From Interval Computations to Constraint-Related Set Computations: Towards Faster Estimation of Statistics and ODEs under Interval, p-Box, and Fuzzy Uncertainty

From Interval Computations to Constraint-Related Set Computations: Towards Faster Estimation of Statistics and ODEs under Interval, p-Box, and Fuzzy Uncertainty

Martine Ceberio (University of Texas at El Paso, USA), Vladik Kreinovich (University of Texas at El Paso, USA), Andrzej Pownuk (University of Texas at El Paso, USA) and Barnabás Bede (University of Texas - Pan American, USA)
DOI: 10.4018/978-1-60566-324-1.ch006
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Abstract

One of the important components of granular computing is interval computations. In interval computations, at each intermediate stage of the computation, we have intervals of possible values of the corresponding quantities. In our previous papers, we proposed an extension of this technique to set computations, where on each stage, in addition to intervals of possible values of the quantities, we also keep sets of possible values of pairs (triples, etc.). In this paper, we show that in several practical problems, such as estimating statistics (variance, correlation, etc.) and solutions to ordinary differential equations (ODEs) with given accuracy, this new formalism enables us to find estimates in feasible (polynomial) time.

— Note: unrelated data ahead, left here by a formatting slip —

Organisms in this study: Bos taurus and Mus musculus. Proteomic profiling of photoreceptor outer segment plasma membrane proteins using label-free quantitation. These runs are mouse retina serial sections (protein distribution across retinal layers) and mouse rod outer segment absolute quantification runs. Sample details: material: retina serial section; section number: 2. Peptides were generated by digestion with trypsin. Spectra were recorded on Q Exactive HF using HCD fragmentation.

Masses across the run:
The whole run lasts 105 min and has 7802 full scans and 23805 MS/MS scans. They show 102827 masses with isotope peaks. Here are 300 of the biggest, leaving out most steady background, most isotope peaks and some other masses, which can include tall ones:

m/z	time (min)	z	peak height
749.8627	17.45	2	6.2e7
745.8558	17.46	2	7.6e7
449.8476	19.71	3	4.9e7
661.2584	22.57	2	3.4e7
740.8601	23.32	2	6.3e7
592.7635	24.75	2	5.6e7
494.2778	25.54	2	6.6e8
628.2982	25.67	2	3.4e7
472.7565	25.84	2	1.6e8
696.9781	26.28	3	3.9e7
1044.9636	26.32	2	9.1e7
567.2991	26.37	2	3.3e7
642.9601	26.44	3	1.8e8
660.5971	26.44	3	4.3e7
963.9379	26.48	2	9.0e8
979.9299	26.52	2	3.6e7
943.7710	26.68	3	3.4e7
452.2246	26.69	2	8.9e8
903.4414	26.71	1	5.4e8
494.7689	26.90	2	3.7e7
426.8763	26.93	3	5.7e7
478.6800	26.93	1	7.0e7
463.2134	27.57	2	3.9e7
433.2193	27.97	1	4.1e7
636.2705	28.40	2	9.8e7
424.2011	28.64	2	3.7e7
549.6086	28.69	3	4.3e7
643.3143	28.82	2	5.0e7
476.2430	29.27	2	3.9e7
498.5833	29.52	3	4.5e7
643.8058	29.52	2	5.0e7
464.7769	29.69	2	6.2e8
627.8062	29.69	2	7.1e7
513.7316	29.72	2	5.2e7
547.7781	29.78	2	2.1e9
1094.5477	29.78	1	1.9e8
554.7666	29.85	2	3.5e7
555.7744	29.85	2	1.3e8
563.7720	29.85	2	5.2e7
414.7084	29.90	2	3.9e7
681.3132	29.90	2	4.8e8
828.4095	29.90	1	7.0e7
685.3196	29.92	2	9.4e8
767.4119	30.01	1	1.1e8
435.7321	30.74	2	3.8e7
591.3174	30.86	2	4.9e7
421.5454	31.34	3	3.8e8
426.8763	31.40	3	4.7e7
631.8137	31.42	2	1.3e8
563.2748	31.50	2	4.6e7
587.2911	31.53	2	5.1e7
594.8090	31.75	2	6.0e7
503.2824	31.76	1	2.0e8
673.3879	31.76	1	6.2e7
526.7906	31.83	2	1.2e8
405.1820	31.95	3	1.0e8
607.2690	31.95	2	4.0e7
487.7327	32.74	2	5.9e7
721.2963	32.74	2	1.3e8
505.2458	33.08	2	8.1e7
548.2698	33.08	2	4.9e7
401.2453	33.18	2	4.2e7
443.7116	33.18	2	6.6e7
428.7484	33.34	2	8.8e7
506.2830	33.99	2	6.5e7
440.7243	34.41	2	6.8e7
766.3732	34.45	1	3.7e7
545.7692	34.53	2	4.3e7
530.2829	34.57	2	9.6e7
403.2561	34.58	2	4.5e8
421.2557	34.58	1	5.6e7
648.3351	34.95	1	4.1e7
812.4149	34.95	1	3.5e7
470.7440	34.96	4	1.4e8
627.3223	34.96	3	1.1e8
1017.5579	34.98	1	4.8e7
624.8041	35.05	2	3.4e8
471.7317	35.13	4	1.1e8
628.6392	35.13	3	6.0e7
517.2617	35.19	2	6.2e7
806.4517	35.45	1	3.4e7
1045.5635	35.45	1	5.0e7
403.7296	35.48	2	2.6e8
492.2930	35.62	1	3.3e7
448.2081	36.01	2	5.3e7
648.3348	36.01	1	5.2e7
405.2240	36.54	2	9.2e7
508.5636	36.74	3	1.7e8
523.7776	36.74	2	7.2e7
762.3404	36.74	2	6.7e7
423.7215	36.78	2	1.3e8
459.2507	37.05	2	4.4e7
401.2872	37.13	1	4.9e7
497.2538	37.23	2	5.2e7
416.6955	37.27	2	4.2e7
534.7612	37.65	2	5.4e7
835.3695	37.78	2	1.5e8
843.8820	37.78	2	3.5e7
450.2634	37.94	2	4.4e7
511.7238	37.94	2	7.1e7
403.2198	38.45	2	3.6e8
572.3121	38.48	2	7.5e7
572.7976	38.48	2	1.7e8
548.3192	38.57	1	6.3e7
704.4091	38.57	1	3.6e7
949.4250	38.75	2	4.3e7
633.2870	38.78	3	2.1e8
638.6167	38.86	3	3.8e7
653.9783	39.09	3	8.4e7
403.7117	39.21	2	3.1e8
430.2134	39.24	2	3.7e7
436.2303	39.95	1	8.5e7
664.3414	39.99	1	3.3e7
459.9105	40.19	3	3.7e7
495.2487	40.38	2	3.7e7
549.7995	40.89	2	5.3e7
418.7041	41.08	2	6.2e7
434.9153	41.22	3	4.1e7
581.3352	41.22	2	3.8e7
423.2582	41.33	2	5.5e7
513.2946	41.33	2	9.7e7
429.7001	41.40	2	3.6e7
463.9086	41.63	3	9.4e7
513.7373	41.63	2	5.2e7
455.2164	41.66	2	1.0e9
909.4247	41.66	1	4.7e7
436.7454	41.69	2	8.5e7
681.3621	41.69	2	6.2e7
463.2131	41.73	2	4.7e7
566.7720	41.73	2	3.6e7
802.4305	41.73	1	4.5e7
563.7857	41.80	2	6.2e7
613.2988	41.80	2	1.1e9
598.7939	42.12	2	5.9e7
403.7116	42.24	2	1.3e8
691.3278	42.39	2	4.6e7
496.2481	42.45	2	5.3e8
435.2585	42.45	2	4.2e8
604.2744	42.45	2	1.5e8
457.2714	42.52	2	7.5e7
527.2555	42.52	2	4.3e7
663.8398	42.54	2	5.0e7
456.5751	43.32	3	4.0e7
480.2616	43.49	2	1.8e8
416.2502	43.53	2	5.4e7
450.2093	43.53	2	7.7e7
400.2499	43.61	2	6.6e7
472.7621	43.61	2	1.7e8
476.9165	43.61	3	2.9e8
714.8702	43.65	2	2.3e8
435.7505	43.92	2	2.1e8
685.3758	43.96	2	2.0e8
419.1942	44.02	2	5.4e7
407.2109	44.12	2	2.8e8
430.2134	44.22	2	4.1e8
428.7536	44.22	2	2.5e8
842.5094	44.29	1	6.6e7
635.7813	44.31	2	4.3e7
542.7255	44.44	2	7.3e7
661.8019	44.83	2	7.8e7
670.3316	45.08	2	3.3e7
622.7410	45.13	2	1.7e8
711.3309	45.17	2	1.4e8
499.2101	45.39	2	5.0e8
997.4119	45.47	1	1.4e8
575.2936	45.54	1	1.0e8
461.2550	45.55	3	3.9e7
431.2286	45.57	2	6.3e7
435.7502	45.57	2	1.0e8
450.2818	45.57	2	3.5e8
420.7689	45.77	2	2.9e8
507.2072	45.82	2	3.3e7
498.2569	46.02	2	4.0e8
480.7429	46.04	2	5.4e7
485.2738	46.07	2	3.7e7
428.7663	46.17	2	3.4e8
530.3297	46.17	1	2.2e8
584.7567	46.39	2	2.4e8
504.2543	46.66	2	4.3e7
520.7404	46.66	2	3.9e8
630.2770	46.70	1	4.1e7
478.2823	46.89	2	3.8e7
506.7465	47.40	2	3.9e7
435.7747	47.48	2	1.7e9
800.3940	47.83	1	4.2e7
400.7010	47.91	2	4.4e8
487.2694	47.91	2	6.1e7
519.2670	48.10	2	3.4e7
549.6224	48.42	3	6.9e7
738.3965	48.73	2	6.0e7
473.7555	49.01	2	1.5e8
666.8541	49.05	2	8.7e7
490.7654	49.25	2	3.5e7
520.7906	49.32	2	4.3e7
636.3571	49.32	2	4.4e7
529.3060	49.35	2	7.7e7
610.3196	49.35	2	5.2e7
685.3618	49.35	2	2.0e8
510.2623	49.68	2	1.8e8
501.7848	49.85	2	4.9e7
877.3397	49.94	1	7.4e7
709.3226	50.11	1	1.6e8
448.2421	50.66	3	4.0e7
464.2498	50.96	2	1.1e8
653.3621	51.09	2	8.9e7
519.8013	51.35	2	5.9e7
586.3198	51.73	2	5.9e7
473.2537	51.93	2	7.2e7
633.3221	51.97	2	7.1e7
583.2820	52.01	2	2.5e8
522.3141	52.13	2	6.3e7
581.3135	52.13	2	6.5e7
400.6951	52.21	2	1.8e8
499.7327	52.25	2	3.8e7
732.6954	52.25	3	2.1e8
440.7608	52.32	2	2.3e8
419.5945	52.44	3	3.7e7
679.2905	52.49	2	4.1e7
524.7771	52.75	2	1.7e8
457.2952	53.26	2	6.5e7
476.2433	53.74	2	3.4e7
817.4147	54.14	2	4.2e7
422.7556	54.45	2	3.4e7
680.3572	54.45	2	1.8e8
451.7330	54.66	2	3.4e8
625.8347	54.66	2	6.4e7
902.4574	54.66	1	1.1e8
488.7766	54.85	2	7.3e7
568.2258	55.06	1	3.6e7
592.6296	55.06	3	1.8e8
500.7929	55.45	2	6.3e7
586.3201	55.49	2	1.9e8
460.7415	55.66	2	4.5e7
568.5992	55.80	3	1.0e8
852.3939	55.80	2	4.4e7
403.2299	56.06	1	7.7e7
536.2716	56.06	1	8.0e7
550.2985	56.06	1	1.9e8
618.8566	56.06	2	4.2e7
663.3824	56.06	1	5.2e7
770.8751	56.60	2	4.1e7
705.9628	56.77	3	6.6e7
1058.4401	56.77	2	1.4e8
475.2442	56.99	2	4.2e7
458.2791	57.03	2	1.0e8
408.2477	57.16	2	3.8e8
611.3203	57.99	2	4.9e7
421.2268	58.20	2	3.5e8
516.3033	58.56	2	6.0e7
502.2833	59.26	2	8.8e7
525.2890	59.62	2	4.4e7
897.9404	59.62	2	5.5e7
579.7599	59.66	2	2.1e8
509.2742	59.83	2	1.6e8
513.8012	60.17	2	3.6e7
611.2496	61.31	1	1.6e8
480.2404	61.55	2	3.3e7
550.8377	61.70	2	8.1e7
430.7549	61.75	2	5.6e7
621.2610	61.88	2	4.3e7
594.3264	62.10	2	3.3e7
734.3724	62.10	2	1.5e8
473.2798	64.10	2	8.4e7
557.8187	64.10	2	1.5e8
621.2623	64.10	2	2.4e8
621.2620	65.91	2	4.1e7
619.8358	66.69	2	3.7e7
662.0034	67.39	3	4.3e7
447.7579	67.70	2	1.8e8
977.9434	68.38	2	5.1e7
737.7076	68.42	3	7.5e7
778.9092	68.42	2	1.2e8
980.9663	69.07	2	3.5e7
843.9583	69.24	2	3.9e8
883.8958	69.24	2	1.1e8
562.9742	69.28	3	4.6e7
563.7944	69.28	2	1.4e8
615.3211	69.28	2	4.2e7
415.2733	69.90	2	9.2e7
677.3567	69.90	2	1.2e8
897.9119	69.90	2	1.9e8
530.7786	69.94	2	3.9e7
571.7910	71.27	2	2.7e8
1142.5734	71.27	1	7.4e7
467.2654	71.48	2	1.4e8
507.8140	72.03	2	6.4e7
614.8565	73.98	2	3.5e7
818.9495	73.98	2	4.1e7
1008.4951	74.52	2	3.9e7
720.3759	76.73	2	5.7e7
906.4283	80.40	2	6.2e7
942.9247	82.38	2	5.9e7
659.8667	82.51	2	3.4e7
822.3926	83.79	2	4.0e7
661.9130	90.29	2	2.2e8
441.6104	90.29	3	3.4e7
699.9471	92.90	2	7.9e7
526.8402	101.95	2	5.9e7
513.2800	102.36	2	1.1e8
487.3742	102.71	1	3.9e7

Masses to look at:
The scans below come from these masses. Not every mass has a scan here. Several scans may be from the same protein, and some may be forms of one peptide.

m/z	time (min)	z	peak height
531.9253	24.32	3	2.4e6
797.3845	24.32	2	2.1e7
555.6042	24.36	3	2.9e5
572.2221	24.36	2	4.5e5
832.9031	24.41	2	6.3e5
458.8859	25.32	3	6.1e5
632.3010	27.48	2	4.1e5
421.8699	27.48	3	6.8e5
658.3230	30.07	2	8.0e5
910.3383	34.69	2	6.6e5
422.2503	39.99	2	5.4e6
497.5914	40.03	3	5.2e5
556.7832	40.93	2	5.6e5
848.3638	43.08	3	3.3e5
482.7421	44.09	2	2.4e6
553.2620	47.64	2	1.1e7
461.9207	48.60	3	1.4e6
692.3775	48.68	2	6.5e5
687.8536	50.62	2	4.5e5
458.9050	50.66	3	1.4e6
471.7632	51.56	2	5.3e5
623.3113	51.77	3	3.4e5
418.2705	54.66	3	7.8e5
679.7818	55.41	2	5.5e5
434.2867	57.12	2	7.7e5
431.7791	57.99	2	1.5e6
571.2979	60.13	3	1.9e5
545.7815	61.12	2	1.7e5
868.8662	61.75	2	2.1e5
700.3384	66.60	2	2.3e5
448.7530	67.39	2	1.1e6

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1. Formulation Of The Problem

1.1. Need for Data Processing

In many real-life situations, we are interested in the value of a physical quantity that is difficult or impossible to measure directly. Examples of such quantities are the distance to a star and the amount of oil in a given well. Since we cannot measure directly, a natural idea is to measure indirectly. Specifically, we find some easier-to-measure quantities which are related to by a known relation ; this relation may be a simple functional transformation, or complex algorithm (e.g., for the amount of oil, numerical solution to a partial differential equation). Then, to estimate , we first measure or estimate the values of the quantities , and then we use the results of these measurements (estimations) to compute an estimate for as

Figure 1.

Computing an estimate for based on the results of direct measurements is called data processing; data processing is the main reason why computers were invented in the first place, and data processing is still one of the main uses of computers as number crunching devices.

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